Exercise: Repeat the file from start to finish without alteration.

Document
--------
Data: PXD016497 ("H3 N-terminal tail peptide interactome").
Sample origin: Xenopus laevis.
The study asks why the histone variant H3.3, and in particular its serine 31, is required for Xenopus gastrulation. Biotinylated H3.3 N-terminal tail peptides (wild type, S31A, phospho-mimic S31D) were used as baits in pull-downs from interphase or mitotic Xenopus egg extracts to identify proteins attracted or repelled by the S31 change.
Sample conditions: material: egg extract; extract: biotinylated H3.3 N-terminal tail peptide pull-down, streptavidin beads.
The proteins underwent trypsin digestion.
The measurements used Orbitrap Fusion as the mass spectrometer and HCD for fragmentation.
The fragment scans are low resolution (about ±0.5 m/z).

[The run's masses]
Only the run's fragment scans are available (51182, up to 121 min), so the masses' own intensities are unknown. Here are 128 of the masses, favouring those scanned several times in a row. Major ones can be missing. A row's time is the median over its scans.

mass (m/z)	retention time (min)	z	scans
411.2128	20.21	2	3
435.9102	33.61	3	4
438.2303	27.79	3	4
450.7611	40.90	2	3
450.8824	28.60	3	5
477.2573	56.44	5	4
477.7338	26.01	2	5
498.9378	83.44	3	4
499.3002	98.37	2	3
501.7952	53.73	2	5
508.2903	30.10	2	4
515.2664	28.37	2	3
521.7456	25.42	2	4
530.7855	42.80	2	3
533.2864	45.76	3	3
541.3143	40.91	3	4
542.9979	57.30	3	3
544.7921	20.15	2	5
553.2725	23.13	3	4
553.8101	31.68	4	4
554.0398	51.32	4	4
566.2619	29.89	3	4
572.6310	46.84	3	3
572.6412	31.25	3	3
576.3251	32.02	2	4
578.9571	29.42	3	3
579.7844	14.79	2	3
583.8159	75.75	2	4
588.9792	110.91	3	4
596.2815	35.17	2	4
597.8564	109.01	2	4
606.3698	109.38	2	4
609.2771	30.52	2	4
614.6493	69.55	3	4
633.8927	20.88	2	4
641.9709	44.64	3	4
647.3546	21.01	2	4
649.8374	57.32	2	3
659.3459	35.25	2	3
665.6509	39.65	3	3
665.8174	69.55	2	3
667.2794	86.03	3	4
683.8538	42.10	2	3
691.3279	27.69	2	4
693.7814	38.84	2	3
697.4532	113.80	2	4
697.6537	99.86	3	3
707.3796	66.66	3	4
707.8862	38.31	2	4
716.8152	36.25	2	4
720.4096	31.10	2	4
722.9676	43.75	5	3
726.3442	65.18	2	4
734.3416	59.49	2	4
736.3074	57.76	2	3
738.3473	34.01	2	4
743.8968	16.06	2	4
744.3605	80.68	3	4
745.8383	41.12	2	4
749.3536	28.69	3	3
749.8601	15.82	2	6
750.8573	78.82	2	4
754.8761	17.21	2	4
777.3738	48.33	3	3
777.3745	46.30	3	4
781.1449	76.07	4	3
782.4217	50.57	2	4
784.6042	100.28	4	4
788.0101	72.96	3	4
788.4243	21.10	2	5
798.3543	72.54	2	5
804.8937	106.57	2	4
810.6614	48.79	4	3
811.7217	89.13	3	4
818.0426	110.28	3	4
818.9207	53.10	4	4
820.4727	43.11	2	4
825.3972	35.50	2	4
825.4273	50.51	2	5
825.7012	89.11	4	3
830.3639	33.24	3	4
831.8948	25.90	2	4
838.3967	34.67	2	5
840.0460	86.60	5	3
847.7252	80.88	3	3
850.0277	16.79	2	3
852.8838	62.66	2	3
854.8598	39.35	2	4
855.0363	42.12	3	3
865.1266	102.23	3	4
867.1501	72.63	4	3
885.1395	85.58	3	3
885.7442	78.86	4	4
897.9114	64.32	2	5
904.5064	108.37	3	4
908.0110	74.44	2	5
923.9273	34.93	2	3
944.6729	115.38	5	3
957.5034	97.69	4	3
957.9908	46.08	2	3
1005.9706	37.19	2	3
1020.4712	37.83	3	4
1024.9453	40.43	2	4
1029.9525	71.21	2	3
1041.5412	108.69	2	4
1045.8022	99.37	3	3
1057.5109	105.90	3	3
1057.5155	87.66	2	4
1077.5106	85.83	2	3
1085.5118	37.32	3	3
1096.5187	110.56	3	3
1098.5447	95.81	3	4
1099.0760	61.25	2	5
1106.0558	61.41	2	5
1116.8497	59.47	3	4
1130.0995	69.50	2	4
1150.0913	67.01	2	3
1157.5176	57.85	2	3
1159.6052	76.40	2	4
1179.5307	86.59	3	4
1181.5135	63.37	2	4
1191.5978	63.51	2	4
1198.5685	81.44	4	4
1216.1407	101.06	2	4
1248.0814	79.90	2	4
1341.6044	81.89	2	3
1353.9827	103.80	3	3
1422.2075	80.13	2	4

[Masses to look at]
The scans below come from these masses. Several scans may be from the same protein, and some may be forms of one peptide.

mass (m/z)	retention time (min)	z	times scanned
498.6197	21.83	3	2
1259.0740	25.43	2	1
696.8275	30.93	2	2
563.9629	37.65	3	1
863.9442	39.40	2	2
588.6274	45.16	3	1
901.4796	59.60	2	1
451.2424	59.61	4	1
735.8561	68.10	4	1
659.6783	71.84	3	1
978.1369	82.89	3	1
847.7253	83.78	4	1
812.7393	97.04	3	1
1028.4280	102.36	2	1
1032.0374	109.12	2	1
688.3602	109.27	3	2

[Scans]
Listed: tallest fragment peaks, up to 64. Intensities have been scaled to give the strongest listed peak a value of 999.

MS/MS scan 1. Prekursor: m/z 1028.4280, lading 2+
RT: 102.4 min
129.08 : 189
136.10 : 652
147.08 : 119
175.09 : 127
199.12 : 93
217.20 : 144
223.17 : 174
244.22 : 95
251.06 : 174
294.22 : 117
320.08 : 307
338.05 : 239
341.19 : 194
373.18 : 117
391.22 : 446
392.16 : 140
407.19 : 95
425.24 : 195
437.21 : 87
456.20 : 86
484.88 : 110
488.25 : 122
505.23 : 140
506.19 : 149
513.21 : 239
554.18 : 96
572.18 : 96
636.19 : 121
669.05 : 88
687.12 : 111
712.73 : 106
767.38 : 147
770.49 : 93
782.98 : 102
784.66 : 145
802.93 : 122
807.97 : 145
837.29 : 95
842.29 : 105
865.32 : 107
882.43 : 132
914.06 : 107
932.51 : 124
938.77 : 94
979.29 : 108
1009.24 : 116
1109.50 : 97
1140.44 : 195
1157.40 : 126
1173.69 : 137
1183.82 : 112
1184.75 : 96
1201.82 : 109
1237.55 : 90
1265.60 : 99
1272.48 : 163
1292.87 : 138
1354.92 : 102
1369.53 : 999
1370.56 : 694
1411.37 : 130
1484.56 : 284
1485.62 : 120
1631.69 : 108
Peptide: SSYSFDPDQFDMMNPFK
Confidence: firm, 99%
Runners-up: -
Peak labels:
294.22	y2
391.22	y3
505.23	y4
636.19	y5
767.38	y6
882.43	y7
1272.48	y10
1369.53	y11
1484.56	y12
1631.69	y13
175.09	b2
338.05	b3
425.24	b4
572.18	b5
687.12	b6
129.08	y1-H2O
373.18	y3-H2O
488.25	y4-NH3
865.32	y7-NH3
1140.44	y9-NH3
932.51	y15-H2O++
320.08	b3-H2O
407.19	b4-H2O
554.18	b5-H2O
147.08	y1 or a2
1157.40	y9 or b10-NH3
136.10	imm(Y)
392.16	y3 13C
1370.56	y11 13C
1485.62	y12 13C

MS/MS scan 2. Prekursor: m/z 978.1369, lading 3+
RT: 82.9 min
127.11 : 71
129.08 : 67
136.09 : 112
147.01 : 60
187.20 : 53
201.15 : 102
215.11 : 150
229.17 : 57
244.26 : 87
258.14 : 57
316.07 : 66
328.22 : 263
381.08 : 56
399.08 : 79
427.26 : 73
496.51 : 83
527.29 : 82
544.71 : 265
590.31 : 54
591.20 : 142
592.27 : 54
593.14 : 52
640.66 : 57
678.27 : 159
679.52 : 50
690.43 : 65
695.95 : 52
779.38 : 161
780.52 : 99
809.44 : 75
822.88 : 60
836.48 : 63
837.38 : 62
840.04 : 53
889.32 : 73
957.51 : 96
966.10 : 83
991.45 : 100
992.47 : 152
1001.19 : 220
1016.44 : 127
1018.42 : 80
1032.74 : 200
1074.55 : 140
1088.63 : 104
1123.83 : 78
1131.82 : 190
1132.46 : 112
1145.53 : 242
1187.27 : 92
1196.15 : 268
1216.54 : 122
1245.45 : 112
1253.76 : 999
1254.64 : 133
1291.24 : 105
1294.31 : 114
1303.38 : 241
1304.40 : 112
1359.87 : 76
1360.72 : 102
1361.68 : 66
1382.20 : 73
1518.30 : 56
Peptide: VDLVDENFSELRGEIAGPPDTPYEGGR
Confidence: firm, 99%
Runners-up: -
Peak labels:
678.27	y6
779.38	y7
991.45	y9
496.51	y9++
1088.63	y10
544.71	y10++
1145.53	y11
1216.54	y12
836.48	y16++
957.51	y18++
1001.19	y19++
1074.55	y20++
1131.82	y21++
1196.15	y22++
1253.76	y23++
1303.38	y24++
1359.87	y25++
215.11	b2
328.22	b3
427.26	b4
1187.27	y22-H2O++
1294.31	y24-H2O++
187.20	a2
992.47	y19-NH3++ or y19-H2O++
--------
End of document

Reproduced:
Data: PXD016497 ("H3 N-terminal tail peptide interactome").
Sample origin: Xenopus laevis.
The study asks why the histone variant H3.3, and in particular its serine 31, is required for Xenopus gastrulation. Biotinylated H3.3 N-terminal tail peptides (wild type, S31A, phospho-mimic S31D) were used as baits in pull-downs from interphase or mitotic Xenopus egg extracts to identify proteins attracted or repelled by the S31 change.
Sample conditions: material: egg extract; extract: biotinylated H3.3 N-terminal tail peptide pull-down, streptavidin beads.
The proteins underwent trypsin digestion.
The measurements used Orbitrap Fusion as the mass spectrometer and HCD for fragmentation.
The fragment scans are low resolution (about ±0.5 m/z).

[The run's masses]
Only the run's fragment scans are available (51182, up to 121 min), so the masses' own intensities are unknown. Here are 128 of the masses, favouring those scanned several times in a row. Major ones can be missing. A row's time is the median over its scans.

mass (m/z)	retention time (min)	z	scans
411.2128	20.21	2	3
435.9102	33.61	3	4
438.2303	27.79	3	4
450.7611	40.90	2	3
450.8824	28.60	3	5
477.2573	56.44	5	4
477.7338	26.01	2	5
498.9378	83.44	3	4
499.3002	98.37	2	3
501.7952	53.73	2	5
508.2903	30.10	2	4
515.2664	28.37	2	3
521.7456	25.42	2	4
530.7855	42.80	2	3
533.2864	45.76	3	3
541.3143	40.91	3	4
542.9979	57.30	3	3
544.7921	20.15	2	5
553.2725	23.13	3	4
553.8101	31.68	4	4
554.0398	51.32	4	4
566.2619	29.89	3	4
572.6310	46.84	3	3
572.6412	31.25	3	3
576.3251	32.02	2	4
578.9571	29.42	3	3
579.7844	14.79	2	3
583.8159	75.75	2	4
588.9792	110.91	3	4
596.2815	35.17	2	4
597.8564	109.01	2	4
606.3698	109.38	2	4
609.2771	30.52	2	4
614.6493	69.55	3	4
633.8927	20.88	2	4
641.9709	44.64	3	4
647.3546	21.01	2	4
649.8374	57.32	2	3
659.3459	35.25	2	3
665.6509	39.65	3	3
665.8174	69.55	2	3
667.2794	86.03	3	4
683.8538	42.10	2	3
691.3279	27.69	2	4
693.7814	38.84	2	3
697.4532	113.80	2	4
697.6537	99.86	3	3
707.3796	66.66	3	4
707.8862	38.31	2	4
716.8152	36.25	2	4
720.4096	31.10	2	4
722.9676	43.75	5	3
726.3442	65.18	2	4
734.3416	59.49	2	4
736.3074	57.76	2	3
738.3473	34.01	2	4
743.8968	16.06	2	4
744.3605	80.68	3	4
745.8383	41.12	2	4
749.3536	28.69	3	3
749.8601	15.82	2	6
750.8573	78.82	2	4
754.8761	17.21	2	4
777.3738	48.33	3	3
777.3745	46.30	3	4
781.1449	76.07	4	3
782.4217	50.57	2	4
784.6042	100.28	4	4
788.0101	72.96	3	4
788.4243	21.10	2	5
798.3543	72.54	2	5
804.8937	106.57	2	4
810.6614	48.79	4	3
811.7217	89.13	3	4
818.0426	110.28	3	4
818.9207	53.10	4	4
820.4727	43.11	2	4
825.3972	35.50	2	4
825.4273	50.51	2	5
825.7012	89.11	4	3
830.3639	33.24	3	4
831.8948	25.90	2	4
838.3967	34.67	2	5
840.0460	86.60	5	3
847.7252	80.88	3	3
850.0277	16.79	2	3
852.8838	62.66	2	3
854.8598	39.35	2	4
855.0363	42.12	3	3
865.1266	102.23	3	4
867.1501	72.63	4	3
885.1395	85.58	3	3
885.7442	78.86	4	4
897.9114	64.32	2	5
904.5064	108.37	3	4
908.0110	74.44	2	5
923.9273	34.93	2	3
944.6729	115.38	5	3
957.5034	97.69	4	3
957.9908	46.08	2	3
1005.9706	37.19	2	3
1020.4712	37.83	3	4
1024.9453	40.43	2	4
1029.9525	71.21	2	3
1041.5412	108.69	2	4
1045.8022	99.37	3	3
1057.5109	105.90	3	3
1057.5155	87.66	2	4
1077.5106	85.83	2	3
1085.5118	37.32	3	3
1096.5187	110.56	3	3
1098.5447	95.81	3	4
1099.0760	61.25	2	5
1106.0558	61.41	2	5
1116.8497	59.47	3	4
1130.0995	69.50	2	4
1150.0913	67.01	2	3
1157.5176	57.85	2	3
1159.6052	76.40	2	4
1179.5307	86.59	3	4
1181.5135	63.37	2	4
1191.5978	63.51	2	4
1198.5685	81.44	4	4
1216.1407	101.06	2	4
1248.0814	79.90	2	4
1341.6044	81.89	2	3
1353.9827	103.80	3	3
1422.2075	80.13	2	4

[Masses to look at]
The scans below come from these masses. Several scans may be from the same protein, and some may be forms of one peptide.

mass (m/z)	retention time (min)	z	times scanned
498.6197	21.83	3	2
1259.0740	25.43	2	1
696.8275	30.93	2	2
563.9629	37.65	3	1
863.9442	39.40	2	2
588.6274	45.16	3	1
901.4796	59.60	2	1
451.2424	59.61	4	1
735.8561	68.10	4	1
659.6783	71.84	3	1
978.1369	82.89	3	1
847.7253	83.78	4	1
812.7393	97.04	3	1
1028.4280	102.36	2	1
1032.0374	109.12	2	1
688.3602	109.27	3	2

[Scans]
Listed: tallest fragment peaks, up to 64. Intensities have been scaled to give the strongest listed peak a value of 999.

MS/MS scan 1. Prekursor: m/z 1028.4280, lading 2+
RT: 102.4 min
129.08 : 189
136.10 : 652
147.08 : 119
175.09 : 127
199.12 : 93
217.20 : 144
223.17 : 174
244.22 : 95
251.06 : 174
294.22 : 117
320.08 : 307
338.05 : 239
341.19 : 194
373.18 : 117
391.22 : 446
392.16 : 140
407.19 : 95
425.24 : 195
437.21 : 87
456.20 : 86
484.88 : 110
488.25 : 122
505.23 : 140
506.19 : 149
513.21 : 239
554.18 : 96
572.18 : 96
636.19 : 121
669.05 : 88
687.12 : 111
712.73 : 106
767.38 : 147
770.49 : 93
782.98 : 102
784.66 : 145
802.93 : 122
807.97 : 145
837.29 : 95
842.29 : 105
865.32 : 107
882.43 : 132
914.06 : 107
932.51 : 124
938.77 : 94
979.29 : 108
1009.24 : 116
1109.50 : 97
1140.44 : 195
1157.40 : 126
1173.69 : 137
1183.82 : 112
1184.75 : 96
1201.82 : 109
1237.55 : 90
1265.60 : 99
1272.48 : 163
1292.87 : 138
1354.92 : 102
1369.53 : 999
1370.56 : 694
1411.37 : 130
1484.56 : 284
1485.62 : 120
1631.69 : 108
Peptide: SSYSFDPDQFDMMNPFK
Confidence: firm, 99%
Runners-up: -
Peak labels:
294.22	y2
391.22	y3
505.23	y4
636.19	y5
767.38	y6
882.43	y7
1272.48	y10
1369.53	y11
1484.56	y12
1631.69	y13
175.09	b2
338.05	b3
425.24	b4
572.18	b5
687.12	b6
129.08	y1-H2O
373.18	y3-H2O
488.25	y4-NH3
865.32	y7-NH3
1140.44	y9-NH3
932.51	y15-H2O++
320.08	b3-H2O
407.19	b4-H2O
554.18	b5-H2O
147.08	y1 or a2
1157.40	y9 or b10-NH3
136.10	imm(Y)
392.16	y3 13C
1370.56	y11 13C
1485.62	y12 13C

MS/MS scan 2. Prekursor: m/z 978.1369, lading 3+
RT: 82.9 min
127.11 : 71
129.08 : 67
136.09 : 112
147.01 : 60
187.20 : 53
201.15 : 102
215.11 : 150
229.17 : 57
244.26 : 87
258.14 : 57
316.07 : 66
328.22 : 263
381.08 : 56
399.08 : 79
427.26 : 73
496.51 : 83
527.29 : 82
544.71 : 265
590.31 : 54
591.20 : 142
592.27 : 54
593.14 : 52
640.66 : 57
678.27 : 159
679.52 : 50
690.43 : 65
695.95 : 52
779.38 : 161
780.52 : 99
809.44 : 75
822.88 : 60
836.48 : 63
837.38 : 62
840.04 : 53
889.32 : 73
957.51 : 96
966.10 : 83
991.45 : 100
992.47 : 152
1001.19 : 220
1016.44 : 127
1018.42 : 80
1032.74 : 200
1074.55 : 140
1088.63 : 104
1123.83 : 78
1131.82 : 190
1132.46 : 112
1145.53 : 242
1187.27 : 92
1196.15 : 268
1216.54 : 122
1245.45 : 112
1253.76 : 999
1254.64 : 133
1291.24 : 105
1294.31 : 114
1303.38 : 241
1304.40 : 112
1359.87 : 76
1360.72 : 102
1361.68 : 66
1382.20 : 73
1518.30 : 56
Peptide: VDLVDENFSELRGEIAGPPDTPYEGGR
Confidence: firm, 99%
Runners-up: -
Peak labels:
678.27	y6
779.38	y7
991.45	y9
496.51	y9++
1088.63	y10
544.71	y10++
1145.53	y11
1216.54	y12
836.48	y16++
957.51	y18++
1001.19	y19++
1074.55	y20++
1131.82	y21++
1196.15	y22++
1253.76	y23++
1303.38	y24++
1359.87	y25++
215.11	b2
328.22	b3
427.26	b4
1187.27	y22-H2O++
1294.31	y24-H2O++
187.20	a2
992.47	y19-NH3++ or y19-H2O++